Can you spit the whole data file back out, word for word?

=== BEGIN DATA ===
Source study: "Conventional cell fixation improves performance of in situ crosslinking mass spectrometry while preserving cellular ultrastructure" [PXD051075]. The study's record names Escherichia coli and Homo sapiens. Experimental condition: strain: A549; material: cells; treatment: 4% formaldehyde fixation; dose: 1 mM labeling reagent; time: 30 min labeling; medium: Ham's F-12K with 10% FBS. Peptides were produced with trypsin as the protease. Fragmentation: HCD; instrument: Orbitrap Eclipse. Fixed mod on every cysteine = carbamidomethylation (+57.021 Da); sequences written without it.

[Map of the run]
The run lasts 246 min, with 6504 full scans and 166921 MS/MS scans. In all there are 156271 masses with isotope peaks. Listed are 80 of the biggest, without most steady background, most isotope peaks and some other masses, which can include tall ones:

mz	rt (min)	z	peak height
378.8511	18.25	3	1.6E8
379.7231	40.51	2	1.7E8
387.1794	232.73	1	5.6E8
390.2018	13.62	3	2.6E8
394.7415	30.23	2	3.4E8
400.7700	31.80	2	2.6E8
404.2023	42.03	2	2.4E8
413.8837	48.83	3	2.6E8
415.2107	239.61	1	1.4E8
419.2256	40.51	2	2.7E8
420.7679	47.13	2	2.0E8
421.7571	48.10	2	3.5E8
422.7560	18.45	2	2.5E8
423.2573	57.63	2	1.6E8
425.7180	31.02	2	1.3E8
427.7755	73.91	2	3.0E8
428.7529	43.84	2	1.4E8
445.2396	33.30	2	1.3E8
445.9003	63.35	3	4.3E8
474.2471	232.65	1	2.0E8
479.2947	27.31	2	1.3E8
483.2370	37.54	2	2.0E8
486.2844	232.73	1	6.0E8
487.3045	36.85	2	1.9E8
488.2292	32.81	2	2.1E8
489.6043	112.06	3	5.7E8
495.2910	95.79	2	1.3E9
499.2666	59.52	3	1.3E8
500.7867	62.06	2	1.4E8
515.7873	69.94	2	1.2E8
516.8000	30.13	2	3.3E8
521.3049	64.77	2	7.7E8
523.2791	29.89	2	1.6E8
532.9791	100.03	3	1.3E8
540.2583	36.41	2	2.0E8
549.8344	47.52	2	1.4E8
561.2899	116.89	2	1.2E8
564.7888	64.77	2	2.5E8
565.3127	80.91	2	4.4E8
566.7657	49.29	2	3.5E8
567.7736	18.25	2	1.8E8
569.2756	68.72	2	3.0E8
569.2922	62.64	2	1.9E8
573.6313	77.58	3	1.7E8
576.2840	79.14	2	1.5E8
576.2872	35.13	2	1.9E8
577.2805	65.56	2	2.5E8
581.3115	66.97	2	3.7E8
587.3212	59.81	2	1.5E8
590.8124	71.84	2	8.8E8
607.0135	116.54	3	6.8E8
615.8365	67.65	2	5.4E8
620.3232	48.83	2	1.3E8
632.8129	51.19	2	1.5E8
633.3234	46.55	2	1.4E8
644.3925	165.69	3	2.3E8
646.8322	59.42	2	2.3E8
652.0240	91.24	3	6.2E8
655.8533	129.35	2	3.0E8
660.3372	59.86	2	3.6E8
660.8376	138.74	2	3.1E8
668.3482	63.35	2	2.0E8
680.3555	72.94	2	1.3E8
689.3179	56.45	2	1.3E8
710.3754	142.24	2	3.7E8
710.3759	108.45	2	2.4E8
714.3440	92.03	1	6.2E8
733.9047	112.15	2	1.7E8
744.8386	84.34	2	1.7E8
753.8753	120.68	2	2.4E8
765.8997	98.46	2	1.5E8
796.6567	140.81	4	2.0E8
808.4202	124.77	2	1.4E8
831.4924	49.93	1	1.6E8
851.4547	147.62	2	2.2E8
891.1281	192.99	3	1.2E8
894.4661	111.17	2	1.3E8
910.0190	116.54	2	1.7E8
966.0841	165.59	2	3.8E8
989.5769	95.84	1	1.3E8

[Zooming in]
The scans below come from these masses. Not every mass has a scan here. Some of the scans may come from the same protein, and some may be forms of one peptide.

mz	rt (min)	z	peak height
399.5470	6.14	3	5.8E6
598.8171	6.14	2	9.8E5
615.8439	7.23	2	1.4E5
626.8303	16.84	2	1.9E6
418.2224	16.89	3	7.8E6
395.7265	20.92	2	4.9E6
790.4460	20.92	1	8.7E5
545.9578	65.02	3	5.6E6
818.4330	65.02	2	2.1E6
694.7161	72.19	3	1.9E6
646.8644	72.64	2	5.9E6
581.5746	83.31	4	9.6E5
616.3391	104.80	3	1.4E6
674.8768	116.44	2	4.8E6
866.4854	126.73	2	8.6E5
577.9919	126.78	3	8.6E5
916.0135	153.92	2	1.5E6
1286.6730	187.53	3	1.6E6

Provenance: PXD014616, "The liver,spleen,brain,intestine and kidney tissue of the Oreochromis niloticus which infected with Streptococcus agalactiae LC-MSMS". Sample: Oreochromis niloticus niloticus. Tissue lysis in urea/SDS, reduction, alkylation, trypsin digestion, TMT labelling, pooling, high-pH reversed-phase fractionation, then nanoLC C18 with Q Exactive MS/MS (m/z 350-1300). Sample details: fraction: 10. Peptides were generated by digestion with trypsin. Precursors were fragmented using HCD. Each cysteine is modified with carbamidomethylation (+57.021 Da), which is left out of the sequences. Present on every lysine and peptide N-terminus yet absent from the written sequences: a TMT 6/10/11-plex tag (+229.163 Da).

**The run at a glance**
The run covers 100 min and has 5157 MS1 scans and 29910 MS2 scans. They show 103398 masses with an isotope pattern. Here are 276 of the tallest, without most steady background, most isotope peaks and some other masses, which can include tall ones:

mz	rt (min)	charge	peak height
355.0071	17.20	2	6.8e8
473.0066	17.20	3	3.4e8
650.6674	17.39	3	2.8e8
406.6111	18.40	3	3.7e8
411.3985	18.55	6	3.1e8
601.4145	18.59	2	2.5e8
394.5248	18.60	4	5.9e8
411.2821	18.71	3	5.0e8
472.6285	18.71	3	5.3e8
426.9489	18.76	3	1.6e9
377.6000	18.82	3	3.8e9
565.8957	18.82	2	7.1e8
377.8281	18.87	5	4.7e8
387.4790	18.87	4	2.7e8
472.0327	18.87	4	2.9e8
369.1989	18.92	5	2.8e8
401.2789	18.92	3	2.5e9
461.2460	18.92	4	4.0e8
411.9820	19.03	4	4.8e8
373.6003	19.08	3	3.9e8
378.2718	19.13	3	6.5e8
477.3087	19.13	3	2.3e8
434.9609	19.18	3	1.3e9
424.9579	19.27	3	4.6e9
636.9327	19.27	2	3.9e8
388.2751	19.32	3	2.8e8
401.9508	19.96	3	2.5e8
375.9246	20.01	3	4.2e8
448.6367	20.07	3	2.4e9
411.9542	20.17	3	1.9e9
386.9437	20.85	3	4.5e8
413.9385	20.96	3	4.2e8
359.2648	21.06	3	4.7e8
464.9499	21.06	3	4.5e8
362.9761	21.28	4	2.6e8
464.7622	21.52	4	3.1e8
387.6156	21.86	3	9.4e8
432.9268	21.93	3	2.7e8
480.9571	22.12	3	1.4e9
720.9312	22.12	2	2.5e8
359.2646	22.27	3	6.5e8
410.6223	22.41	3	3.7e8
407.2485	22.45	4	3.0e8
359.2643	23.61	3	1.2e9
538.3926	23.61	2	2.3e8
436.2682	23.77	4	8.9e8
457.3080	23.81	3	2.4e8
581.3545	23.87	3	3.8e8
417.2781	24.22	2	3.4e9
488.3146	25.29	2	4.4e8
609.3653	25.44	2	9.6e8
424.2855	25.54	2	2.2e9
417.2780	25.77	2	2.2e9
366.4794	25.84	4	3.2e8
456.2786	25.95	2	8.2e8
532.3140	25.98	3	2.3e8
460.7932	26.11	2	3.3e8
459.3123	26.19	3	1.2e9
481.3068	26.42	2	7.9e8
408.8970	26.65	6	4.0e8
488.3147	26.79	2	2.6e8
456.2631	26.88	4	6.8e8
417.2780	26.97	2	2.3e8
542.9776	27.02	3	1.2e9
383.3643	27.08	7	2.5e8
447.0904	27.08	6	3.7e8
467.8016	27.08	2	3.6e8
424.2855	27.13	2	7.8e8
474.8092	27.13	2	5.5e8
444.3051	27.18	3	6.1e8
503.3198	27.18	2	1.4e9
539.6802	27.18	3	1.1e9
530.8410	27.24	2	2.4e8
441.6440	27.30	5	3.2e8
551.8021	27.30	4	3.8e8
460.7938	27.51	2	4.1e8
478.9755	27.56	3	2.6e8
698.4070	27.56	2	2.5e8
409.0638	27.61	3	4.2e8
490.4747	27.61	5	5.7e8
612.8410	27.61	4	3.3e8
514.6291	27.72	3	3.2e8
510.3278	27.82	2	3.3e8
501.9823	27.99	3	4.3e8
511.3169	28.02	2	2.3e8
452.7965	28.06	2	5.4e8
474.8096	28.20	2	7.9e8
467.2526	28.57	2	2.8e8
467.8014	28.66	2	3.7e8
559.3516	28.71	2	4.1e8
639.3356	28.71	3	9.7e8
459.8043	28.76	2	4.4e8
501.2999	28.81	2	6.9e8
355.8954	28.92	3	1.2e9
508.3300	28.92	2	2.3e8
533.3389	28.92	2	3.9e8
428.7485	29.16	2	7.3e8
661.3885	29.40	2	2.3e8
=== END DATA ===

Source study: "Conventional cell fixation improves performance of in situ crosslinking mass spectrometry while preserving cellular ultrastructure" [PXD051075]. The study's record names Escherichia coli and Homo sapiens. Experimental condition: strain: A549; material: cells; treatment: 4% formaldehyde fixation; dose: 1 mM labeling reagent; time: 30 min labeling; medium: Ham's F-12K with 10% FBS. Peptides were produced with trypsin as the protease. Fragmentation: HCD; instrument: Orbitrap Eclipse. Fixed mod on every cysteine = carbamidomethylation (+57.021 Da); sequences written without it.

[Map of the run]
The run lasts 246 min, with 6504 full scans and 166921 MS/MS scans. In all there are 156271 masses with isotope peaks. Listed are 80 of the biggest, without most steady background, most isotope peaks and some other masses, which can include tall ones:

mz	rt (min)	z	peak height
378.8511	18.25	3	1.6E8
379.7231	40.51	2	1.7E8
387.1794	232.73	1	5.6E8
390.2018	13.62	3	2.6E8
394.7415	30.23	2	3.4E8
400.7700	31.80	2	2.6E8
404.2023	42.03	2	2.4E8
413.8837	48.83	3	2.6E8
415.2107	239.61	1	1.4E8
419.2256	40.51	2	2.7E8
420.7679	47.13	2	2.0E8
421.7571	48.10	2	3.5E8
422.7560	18.45	2	2.5E8
423.2573	57.63	2	1.6E8
425.7180	31.02	2	1.3E8
427.7755	73.91	2	3.0E8
428.7529	43.84	2	1.4E8
445.2396	33.30	2	1.3E8
445.9003	63.35	3	4.3E8
474.2471	232.65	1	2.0E8
479.2947	27.31	2	1.3E8
483.2370	37.54	2	2.0E8
486.2844	232.73	1	6.0E8
487.3045	36.85	2	1.9E8
488.2292	32.81	2	2.1E8
489.6043	112.06	3	5.7E8
495.2910	95.79	2	1.3E9
499.2666	59.52	3	1.3E8
500.7867	62.06	2	1.4E8
515.7873	69.94	2	1.2E8
516.8000	30.13	2	3.3E8
521.3049	64.77	2	7.7E8
523.2791	29.89	2	1.6E8
532.9791	100.03	3	1.3E8
540.2583	36.41	2	2.0E8
549.8344	47.52	2	1.4E8
561.2899	116.89	2	1.2E8
564.7888	64.77	2	2.5E8
565.3127	80.91	2	4.4E8
566.7657	49.29	2	3.5E8
567.7736	18.25	2	1.8E8
569.2756	68.72	2	3.0E8
569.2922	62.64	2	1.9E8
573.6313	77.58	3	1.7E8
576.2840	79.14	2	1.5E8
576.2872	35.13	2	1.9E8
577.2805	65.56	2	2.5E8
581.3115	66.97	2	3.7E8
587.3212	59.81	2	1.5E8
590.8124	71.84	2	8.8E8
607.0135	116.54	3	6.8E8
615.8365	67.65	2	5.4E8
620.3232	48.83	2	1.3E8
632.8129	51.19	2	1.5E8
633.3234	46.55	2	1.4E8
644.3925	165.69	3	2.3E8
646.8322	59.42	2	2.3E8
652.0240	91.24	3	6.2E8
655.8533	129.35	2	3.0E8
660.3372	59.86	2	3.6E8
660.8376	138.74	2	3.1E8
668.3482	63.35	2	2.0E8
680.3555	72.94	2	1.3E8
689.3179	56.45	2	1.3E8
710.3754	142.24	2	3.7E8
710.3759	108.45	2	2.4E8
714.3440	92.03	1	6.2E8
733.9047	112.15	2	1.7E8
744.8386	84.34	2	1.7E8
753.8753	120.68	2	2.4E8
765.8997	98.46	2	1.5E8
796.6567	140.81	4	2.0E8
808.4202	124.77	2	1.4E8
831.4924	49.93	1	1.6E8
851.4547	147.62	2	2.2E8
891.1281	192.99	3	1.2E8
894.4661	111.17	2	1.3E8
910.0190	116.54	2	1.7E8
966.0841	165.59	2	3.8E8
989.5769	95.84	1	1.3E8

[Zooming in]
The scans below come from these masses. Not every mass has a scan here. Some of the scans may come from the same protein, and some may be forms of one peptide.

mz	rt (min)	z	peak height
399.5470	6.14	3	5.8E6
598.8171	6.14	2	9.8E5
615.8439	7.23	2	1.4E5
626.8303	16.84	2	1.9E6
418.2224	16.89	3	7.8E6
395.7265	20.92	2	4.9E6
790.4460	20.92	1	8.7E5
545.9578	65.02	3	5.6E6
818.4330	65.02	2	2.1E6
694.7161	72.19	3	1.9E6
646.8644	72.64	2	5.9E6
581.5746	83.31	4	9.6E5
616.3391	104.80	3	1.4E6
674.8768	116.44	2	4.8E6
866.4854	126.73	2	8.6E5
577.9919	126.78	3	8.6E5
916.0135	153.92	2	1.5E6
1286.6730	187.53	3	1.6E6

Provenance: PXD014616, "The liver,spleen,brain,intestine and kidney tissue of the Oreochromis niloticus which infected with Streptococcus agalactiae LC-MSMS". Sample: Oreochromis niloticus niloticus. Tissue lysis in urea/SDS, reduction, alkylation, trypsin digestion, TMT labelling, pooling, high-pH reversed-phase fractionation, then nanoLC C18 with Q Exactive MS/MS (m/z 350-1300). Sample details: fraction: 10. Peptides were generated by digestion with trypsin. Precursors were fragmented using HCD. Each cysteine is modified with carbamidomethylation (+57.021 Da), which is left out of the sequences. Present on every lysine and peptide N-terminus yet absent from the written sequences: a TMT 6/10/11-plex tag (+229.163 Da).

**The run at a glance**
The run covers 100 min and has 5157 MS1 scans and 29910 MS2 scans. They show 103398 masses with an isotope pattern. Here are 276 of the tallest, without most steady background, most isotope peaks and some other masses, which can include tall ones:

mz	rt (min)	charge	peak height
355.0071	17.20	2	6.8e8
473.0066	17.20	3	3.4e8
650.6674	17.39	3	2.8e8
406.6111	18.40	3	3.7e8
411.3985	18.55	6	3.1e8
601.4145	18.59	2	2.5e8
394.5248	18.60	4	5.9e8
411.2821	18.71	3	5.0e8
472.6285	18.71	3	5.3e8
426.9489	18.76	3	1.6e9
377.6000	18.82	3	3.8e9
565.8957	18.82	2	7.1e8
377.8281	18.87	5	4.7e8
387.4790	18.87	4	2.7e8
472.0327	18.87	4	2.9e8
369.1989	18.92	5	2.8e8
401.2789	18.92	3	2.5e9
461.2460	18.92	4	4.0e8
411.9820	19.03	4	4.8e8
373.6003	19.08	3	3.9e8
378.2718	19.13	3	6.5e8
477.3087	19.13	3	2.3e8
434.9609	19.18	3	1.3e9
424.9579	19.27	3	4.6e9
636.9327	19.27	2	3.9e8
388.2751	19.32	3	2.8e8
401.9508	19.96	3	2.5e8
375.9246	20.01	3	4.2e8
448.6367	20.07	3	2.4e9
411.9542	20.17	3	1.9e9
386.9437	20.85	3	4.5e8
413.9385	20.96	3	4.2e8
359.2648	21.06	3	4.7e8
464.9499	21.06	3	4.5e8
362.9761	21.28	4	2.6e8
464.7622	21.52	4	3.1e8
387.6156	21.86	3	9.4e8
432.9268	21.93	3	2.7e8
480.9571	22.12	3	1.4e9
720.9312	22.12	2	2.5e8
359.2646	22.27	3	6.5e8
410.6223	22.41	3	3.7e8
407.2485	22.45	4	3.0e8
359.2643	23.61	3	1.2e9
538.3926	23.61	2	2.3e8
436.2682	23.77	4	8.9e8
457.3080	23.81	3	2.4e8
581.3545	23.87	3	3.8e8
417.2781	24.22	2	3.4e9
488.3146	25.29	2	4.4e8
609.3653	25.44	2	9.6e8
424.2855	25.54	2	2.2e9
417.2780	25.77	2	2.2e9
366.4794	25.84	4	3.2e8
456.2786	25.95	2	8.2e8
532.3140	25.98	3	2.3e8
460.7932	26.11	2	3.3e8
459.3123	26.19	3	1.2e9
481.3068	26.42	2	7.9e8
408.8970	26.65	6	4.0e8
488.3147	26.79	2	2.6e8
456.2631	26.88	4	6.8e8
417.2780	26.97	2	2.3e8
542.9776	27.02	3	1.2e9
383.3643	27.08	7	2.5e8
447.0904	27.08	6	3.7e8
467.8016	27.08	2	3.6e8
424.2855	27.13	2	7.8e8
474.8092	27.13	2	5.5e8
444.3051	27.18	3	6.1e8
503.3198	27.18	2	1.4e9
539.6802	27.18	3	1.1e9
530.8410	27.24	2	2.4e8
441.6440	27.30	5	3.2e8
551.8021	27.30	4	3.8e8
460.7938	27.51	2	4.1e8
478.9755	27.56	3	2.6e8
698.4070	27.56	2	2.5e8
409.0638	27.61	3	4.2e8
490.4747	27.61	5	5.7e8
612.8410	27.61	4	3.3e8
514.6291	27.72	3	3.2e8
510.3278	27.82	2	3.3e8
501.9823	27.99	3	4.3e8
511.3169	28.02	2	2.3e8
452.7965	28.06	2	5.4e8
474.8096	28.20	2	7.9e8
467.2526	28.57	2	2.8e8
467.8014	28.66	2	3.7e8
559.3516	28.71	2	4.1e8
639.3356	28.71	3	9.7e8
459.8043	28.76	2	4.4e8
501.2999	28.81	2	6.9e8
355.8954	28.92	3	1.2e9
508.3300	28.92	2	2.3e8
533.3389	28.92	2	3.9e8
428.7485	29.16	2	7.3e8
661.3885	29.40	2	2.3e8